There are actually two Dutch Social Security Systems. The first is applicable to the population of the Netherlands in general: National Insurance. The other, Employee Insurance, applies only to those who work in the Netherlands. Read on to find examples and explanations of what both systems do. Depending on where you come from, Dutch social security might not apply to you at all. Our article will help clarify this too!
National Insurance Schemes in NL
In Dutch, National Insurance schemes are called ‘volksverzekeringen‘. In principle, they cover all persons living or working in the Netherlands.
Here are some examples of Dutch national insurance schemes, and what they mean for those who are covered by them:
- General Old Age Pensions Act (AOW): Entitlement to an old age pension. It will be paid to residents of the Netherlands when they reach the age of 65+
- General Surviving Relatives Act (ANW): Entitlement to benefits payments for widows, widowers or ‘dependent children’, depending on their income
- Long-Term Care Act (WLZ): Financial support for those who need intensive care or supervision, 24/7
- The Health Insurance Act (ZVW): This act declares that everyone who legally resides in the Netherlands, and is subject to the Dutch social security system, is obligated to have health insurance
- Child Benefit Act (AKW – Kinderbijslag): Entitlement to benefit payments for parents who have children under the age of 18
Please note that contributions for the national insurance schemes are levied on incomes of up to approximately 33,791 euros a year.
Employee Insurance Schemes in NL
Technically, it is compulsory for anyone employed in the Netherlands to be insured under the Dutch Employee Insurance Schemes. These are referred to as ‘werknemersverzekeringen‘ in the Netherlands.
Here are some of the major employee insurance schemes, and what they do for those who are insured under them:
- Sickness Benefits Act (ZW): Based on this act, an employer is obligated to continue paying his or her employee a percentage of his or her salary, for the first 104 weeks of sickness
- Work and Income According to Labor Capacity Act (WIA): This act was created for those who have been disabled and out of work for more than 104 weeks. It is intended to investigate and calculate an employee’s ‘ability’ to work. The benefit they receive will depend on whether they are deemed to be fully, partially, permanently or temporarily disabled, according to the enquiry carried out under this act
- Disability Insurance Act (WAO): Under this act, employees who are below the pensionable age are entitled to a benefit. They can receive it if they are still at least 15% unfit for work after 52 weeks of being disabled. The amount of the benefit depends on the degree of disability, the last-earned wage and the age of the employee
- Unemployment Insurance Act (WW): Having the insurance this act offers, protects residents of NL against the financial consequences of unemployment
Contributions for Dutch employee insurance schemes are levied by the Dutch tax department.
Exemption from Dutch Social Security
Under certain circumstances, expats who reside in the Netherlands will not be subject to a Dutch social security system. You are usually not subject to legislation if you:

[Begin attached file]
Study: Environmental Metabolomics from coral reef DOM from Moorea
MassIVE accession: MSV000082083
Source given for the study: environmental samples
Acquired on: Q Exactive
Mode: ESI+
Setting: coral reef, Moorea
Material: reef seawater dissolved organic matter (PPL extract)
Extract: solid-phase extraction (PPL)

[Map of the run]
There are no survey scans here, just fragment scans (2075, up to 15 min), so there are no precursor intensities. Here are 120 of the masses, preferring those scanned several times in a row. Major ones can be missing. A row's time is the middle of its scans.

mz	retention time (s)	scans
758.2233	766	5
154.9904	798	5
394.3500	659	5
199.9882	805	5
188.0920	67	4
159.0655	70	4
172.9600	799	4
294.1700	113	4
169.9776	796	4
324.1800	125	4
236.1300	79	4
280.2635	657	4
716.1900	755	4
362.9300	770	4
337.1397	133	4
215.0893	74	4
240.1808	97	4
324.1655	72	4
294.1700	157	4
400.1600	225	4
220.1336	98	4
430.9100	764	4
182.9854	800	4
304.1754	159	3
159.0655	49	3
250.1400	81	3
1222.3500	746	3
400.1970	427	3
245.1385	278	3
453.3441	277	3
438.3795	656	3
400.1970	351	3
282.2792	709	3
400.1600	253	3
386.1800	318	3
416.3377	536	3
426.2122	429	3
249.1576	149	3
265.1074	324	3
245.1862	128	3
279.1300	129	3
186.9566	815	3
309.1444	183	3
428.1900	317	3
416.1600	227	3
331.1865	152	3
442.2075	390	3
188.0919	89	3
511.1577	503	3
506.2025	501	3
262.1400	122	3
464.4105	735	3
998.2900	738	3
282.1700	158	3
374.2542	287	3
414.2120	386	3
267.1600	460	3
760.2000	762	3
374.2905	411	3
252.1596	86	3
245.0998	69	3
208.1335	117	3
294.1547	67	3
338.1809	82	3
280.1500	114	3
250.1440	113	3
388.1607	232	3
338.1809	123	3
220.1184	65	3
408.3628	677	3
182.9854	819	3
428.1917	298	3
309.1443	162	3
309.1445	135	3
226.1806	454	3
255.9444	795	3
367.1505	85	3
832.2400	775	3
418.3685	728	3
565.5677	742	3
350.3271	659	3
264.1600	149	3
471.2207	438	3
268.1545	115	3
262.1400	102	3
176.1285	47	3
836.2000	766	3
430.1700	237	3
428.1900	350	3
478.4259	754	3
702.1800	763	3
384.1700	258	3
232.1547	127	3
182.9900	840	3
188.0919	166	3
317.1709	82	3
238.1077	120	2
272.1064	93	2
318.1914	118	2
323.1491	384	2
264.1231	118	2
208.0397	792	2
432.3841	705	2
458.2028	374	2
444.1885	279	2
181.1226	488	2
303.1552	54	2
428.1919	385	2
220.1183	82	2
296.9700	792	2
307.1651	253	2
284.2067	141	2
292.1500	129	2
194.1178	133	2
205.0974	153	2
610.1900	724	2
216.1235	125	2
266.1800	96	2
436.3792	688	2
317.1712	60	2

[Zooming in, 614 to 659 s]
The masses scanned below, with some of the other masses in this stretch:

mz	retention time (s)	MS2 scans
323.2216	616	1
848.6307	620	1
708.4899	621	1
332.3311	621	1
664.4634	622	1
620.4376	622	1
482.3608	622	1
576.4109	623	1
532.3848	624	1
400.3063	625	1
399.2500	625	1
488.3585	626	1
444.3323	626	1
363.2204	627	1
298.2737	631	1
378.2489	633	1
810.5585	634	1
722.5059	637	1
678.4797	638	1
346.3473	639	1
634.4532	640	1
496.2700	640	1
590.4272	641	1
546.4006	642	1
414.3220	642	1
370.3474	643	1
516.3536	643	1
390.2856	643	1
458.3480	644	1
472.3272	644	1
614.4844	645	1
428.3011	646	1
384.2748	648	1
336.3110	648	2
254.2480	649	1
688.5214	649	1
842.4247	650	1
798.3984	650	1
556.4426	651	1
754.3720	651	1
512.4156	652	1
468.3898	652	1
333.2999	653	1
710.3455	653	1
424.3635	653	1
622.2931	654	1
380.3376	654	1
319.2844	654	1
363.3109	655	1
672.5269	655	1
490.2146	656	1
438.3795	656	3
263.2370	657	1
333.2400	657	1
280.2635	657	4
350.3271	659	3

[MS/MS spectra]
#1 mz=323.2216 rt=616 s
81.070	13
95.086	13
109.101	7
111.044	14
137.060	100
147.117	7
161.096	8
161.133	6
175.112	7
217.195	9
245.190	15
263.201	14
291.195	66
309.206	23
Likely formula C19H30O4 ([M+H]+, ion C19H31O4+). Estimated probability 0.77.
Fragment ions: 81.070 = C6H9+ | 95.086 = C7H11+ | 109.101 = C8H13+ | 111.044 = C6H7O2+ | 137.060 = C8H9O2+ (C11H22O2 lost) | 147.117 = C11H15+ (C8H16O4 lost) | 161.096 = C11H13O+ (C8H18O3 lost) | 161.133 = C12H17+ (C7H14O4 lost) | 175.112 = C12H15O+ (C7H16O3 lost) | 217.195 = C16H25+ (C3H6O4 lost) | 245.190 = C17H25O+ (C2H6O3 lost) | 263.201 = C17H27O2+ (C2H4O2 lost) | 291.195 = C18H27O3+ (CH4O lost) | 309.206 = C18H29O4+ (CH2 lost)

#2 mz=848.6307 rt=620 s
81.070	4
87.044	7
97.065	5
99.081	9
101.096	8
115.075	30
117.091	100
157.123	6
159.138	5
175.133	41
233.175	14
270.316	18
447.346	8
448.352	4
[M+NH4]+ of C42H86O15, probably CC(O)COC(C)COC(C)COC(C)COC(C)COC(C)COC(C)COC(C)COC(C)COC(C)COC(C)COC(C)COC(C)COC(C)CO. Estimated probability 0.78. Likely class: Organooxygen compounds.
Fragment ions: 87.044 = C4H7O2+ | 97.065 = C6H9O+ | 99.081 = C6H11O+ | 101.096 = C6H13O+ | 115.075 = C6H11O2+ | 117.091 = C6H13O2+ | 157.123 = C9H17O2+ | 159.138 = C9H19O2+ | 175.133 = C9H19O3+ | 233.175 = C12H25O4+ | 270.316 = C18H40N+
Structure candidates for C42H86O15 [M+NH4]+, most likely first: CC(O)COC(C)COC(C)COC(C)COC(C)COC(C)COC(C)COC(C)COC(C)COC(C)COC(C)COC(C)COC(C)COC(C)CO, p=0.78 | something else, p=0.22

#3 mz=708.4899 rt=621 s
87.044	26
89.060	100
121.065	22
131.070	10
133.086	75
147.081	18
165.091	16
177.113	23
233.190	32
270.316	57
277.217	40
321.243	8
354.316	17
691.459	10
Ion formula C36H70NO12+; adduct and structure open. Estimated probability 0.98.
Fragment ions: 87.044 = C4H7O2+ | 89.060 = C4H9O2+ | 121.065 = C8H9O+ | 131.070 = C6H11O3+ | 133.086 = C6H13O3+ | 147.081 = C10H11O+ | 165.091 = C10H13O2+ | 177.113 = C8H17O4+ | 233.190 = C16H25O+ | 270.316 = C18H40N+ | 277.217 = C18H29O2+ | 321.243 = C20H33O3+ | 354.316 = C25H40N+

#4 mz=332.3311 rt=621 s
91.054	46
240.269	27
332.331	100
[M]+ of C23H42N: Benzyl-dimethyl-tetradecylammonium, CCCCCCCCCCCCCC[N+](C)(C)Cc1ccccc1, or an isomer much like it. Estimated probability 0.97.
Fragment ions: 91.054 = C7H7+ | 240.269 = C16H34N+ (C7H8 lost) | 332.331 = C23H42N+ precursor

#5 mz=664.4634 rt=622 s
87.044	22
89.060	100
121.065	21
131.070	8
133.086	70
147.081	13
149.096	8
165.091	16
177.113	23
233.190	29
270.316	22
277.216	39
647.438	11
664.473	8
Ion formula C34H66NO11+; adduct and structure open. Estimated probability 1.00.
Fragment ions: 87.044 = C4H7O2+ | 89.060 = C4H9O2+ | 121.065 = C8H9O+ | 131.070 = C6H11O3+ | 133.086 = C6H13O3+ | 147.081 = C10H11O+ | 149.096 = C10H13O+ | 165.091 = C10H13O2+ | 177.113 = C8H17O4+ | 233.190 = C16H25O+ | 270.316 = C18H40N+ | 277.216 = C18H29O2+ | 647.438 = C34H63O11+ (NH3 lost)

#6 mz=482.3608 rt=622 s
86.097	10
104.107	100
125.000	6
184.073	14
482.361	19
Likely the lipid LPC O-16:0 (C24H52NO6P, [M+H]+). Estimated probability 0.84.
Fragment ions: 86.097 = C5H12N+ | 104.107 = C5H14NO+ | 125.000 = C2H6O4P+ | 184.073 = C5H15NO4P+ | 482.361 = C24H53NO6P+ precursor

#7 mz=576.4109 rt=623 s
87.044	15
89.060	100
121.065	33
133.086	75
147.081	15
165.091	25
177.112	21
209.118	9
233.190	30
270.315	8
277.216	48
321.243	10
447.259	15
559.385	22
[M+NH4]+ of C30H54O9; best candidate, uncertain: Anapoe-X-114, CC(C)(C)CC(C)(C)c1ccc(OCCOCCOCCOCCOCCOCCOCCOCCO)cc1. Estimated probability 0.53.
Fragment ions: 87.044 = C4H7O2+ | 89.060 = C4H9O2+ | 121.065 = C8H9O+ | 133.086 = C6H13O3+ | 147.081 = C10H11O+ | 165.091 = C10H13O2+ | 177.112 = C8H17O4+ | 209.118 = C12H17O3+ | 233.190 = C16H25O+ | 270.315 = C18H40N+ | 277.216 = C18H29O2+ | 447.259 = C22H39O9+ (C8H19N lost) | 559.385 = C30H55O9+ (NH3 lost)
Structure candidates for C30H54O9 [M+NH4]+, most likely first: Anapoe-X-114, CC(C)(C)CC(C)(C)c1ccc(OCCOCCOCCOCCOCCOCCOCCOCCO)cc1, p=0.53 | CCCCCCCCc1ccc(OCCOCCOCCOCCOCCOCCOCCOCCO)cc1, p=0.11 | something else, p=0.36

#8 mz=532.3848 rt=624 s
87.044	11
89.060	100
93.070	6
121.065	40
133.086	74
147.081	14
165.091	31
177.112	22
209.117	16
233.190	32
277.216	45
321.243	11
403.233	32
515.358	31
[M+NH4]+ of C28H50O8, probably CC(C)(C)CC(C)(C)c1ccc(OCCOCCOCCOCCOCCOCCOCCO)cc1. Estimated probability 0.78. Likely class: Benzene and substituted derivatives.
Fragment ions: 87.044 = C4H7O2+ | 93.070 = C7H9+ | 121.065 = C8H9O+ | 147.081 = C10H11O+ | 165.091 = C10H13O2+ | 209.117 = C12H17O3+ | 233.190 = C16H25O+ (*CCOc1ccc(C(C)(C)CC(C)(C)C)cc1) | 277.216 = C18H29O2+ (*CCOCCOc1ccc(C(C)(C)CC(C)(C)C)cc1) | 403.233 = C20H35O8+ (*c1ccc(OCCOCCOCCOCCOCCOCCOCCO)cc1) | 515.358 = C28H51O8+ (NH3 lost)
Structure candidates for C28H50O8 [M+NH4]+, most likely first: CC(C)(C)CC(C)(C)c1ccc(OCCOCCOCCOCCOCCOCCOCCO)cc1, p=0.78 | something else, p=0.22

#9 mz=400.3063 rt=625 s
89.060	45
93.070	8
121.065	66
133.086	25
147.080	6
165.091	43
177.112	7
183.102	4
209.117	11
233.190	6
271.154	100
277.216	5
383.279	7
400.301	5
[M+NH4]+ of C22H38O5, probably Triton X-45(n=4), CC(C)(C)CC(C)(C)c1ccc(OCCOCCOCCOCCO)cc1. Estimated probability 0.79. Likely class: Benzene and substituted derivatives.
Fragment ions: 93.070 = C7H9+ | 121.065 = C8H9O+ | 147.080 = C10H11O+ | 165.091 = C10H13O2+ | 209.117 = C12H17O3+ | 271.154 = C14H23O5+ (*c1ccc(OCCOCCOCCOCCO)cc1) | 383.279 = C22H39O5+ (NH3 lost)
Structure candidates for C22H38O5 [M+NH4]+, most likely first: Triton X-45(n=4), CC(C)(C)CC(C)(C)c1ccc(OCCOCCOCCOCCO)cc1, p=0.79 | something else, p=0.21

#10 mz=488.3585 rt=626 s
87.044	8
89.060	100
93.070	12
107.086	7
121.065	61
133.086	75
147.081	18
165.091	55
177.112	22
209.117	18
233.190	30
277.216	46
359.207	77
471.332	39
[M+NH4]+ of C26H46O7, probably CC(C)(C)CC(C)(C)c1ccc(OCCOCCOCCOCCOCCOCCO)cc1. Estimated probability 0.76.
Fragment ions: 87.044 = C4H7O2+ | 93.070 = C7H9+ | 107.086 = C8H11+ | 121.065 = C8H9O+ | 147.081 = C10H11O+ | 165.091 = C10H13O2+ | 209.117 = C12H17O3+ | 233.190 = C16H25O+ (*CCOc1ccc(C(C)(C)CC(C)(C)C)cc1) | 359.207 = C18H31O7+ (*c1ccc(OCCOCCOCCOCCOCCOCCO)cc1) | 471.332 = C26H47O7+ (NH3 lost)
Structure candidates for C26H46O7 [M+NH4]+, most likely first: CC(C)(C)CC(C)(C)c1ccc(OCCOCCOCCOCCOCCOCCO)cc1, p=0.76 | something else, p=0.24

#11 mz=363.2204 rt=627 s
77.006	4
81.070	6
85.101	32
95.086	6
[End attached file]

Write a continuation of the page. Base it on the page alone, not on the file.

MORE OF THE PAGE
- Have been posted to the Netherlands from another EU or EEA (European Economic Area) member state, or Switzerland
- Plan to work in the Netherlands for less than six months
However, Dutch social security may still apply to you, if you carry out your work in the Netherlands, and your income is subject to Dutch wage tax.
So, if Dutch social security legislation does not apply to you, which social security legislation will you be under when you come to the Netherlands?
An entirely separate set of rules applies to continued coverage of the social insurance systems of other EU and EEA countries, and Switzerland. For detailed information about this, we recommend that you contact the Dutch Tax authorities.
Social Security Treaties
Check out our page on Social Security Regulation in NL for a more detailed discussion on this matter. For now, here are the bullet points:
If the Netherlands has entered into a social security treaty with the country from which you have been posted, said treaty will determine which social security legislation applies to you.
- You will probably continue to be covered by the social security system of the country from which you have been posted, if you are only in the Netherlands temporarily
- Generally, it is not possible to obtain an exemption from the Dutch social security system, if you have been posted from a country with which the Netherlands has not entered into a social security treaty
The Supplemental Benefits Act
- If the total of your benefits and family income amounts to less than a certain sum, you can apply for a financial supplement
- Your supplement will be bestowed under the Supplemental Benefits Act, which is called the ‘Toeslagenwet‘ in Dutch
- Contact the Dutch Social Security Institution to see if you qualify for this benefit, and to make arrangements
- The benefit is intended specifically to help finance rent, health care insurance premiums, daycare for children of working parents and general expenses related to the having of children
- Sociale Verzekeringsbank: The Social Insurance bank in the Netherlands (SVB). The SVB manage Dutch National Insurance Schemes, and make sure residents are paid the right amount, on time
- The UWV: The Employee Insurance Agency in the Netherlands. The UWV provide expert and efficient implementation of employee insurance
- De Sociaal Economische Raad: The Social and economic Council of the Netherlands (SER)
- Ministerie van Sociale Zaken en Werkgelegenheid: The Ministry of Social Affairs and Employment in the Netherlands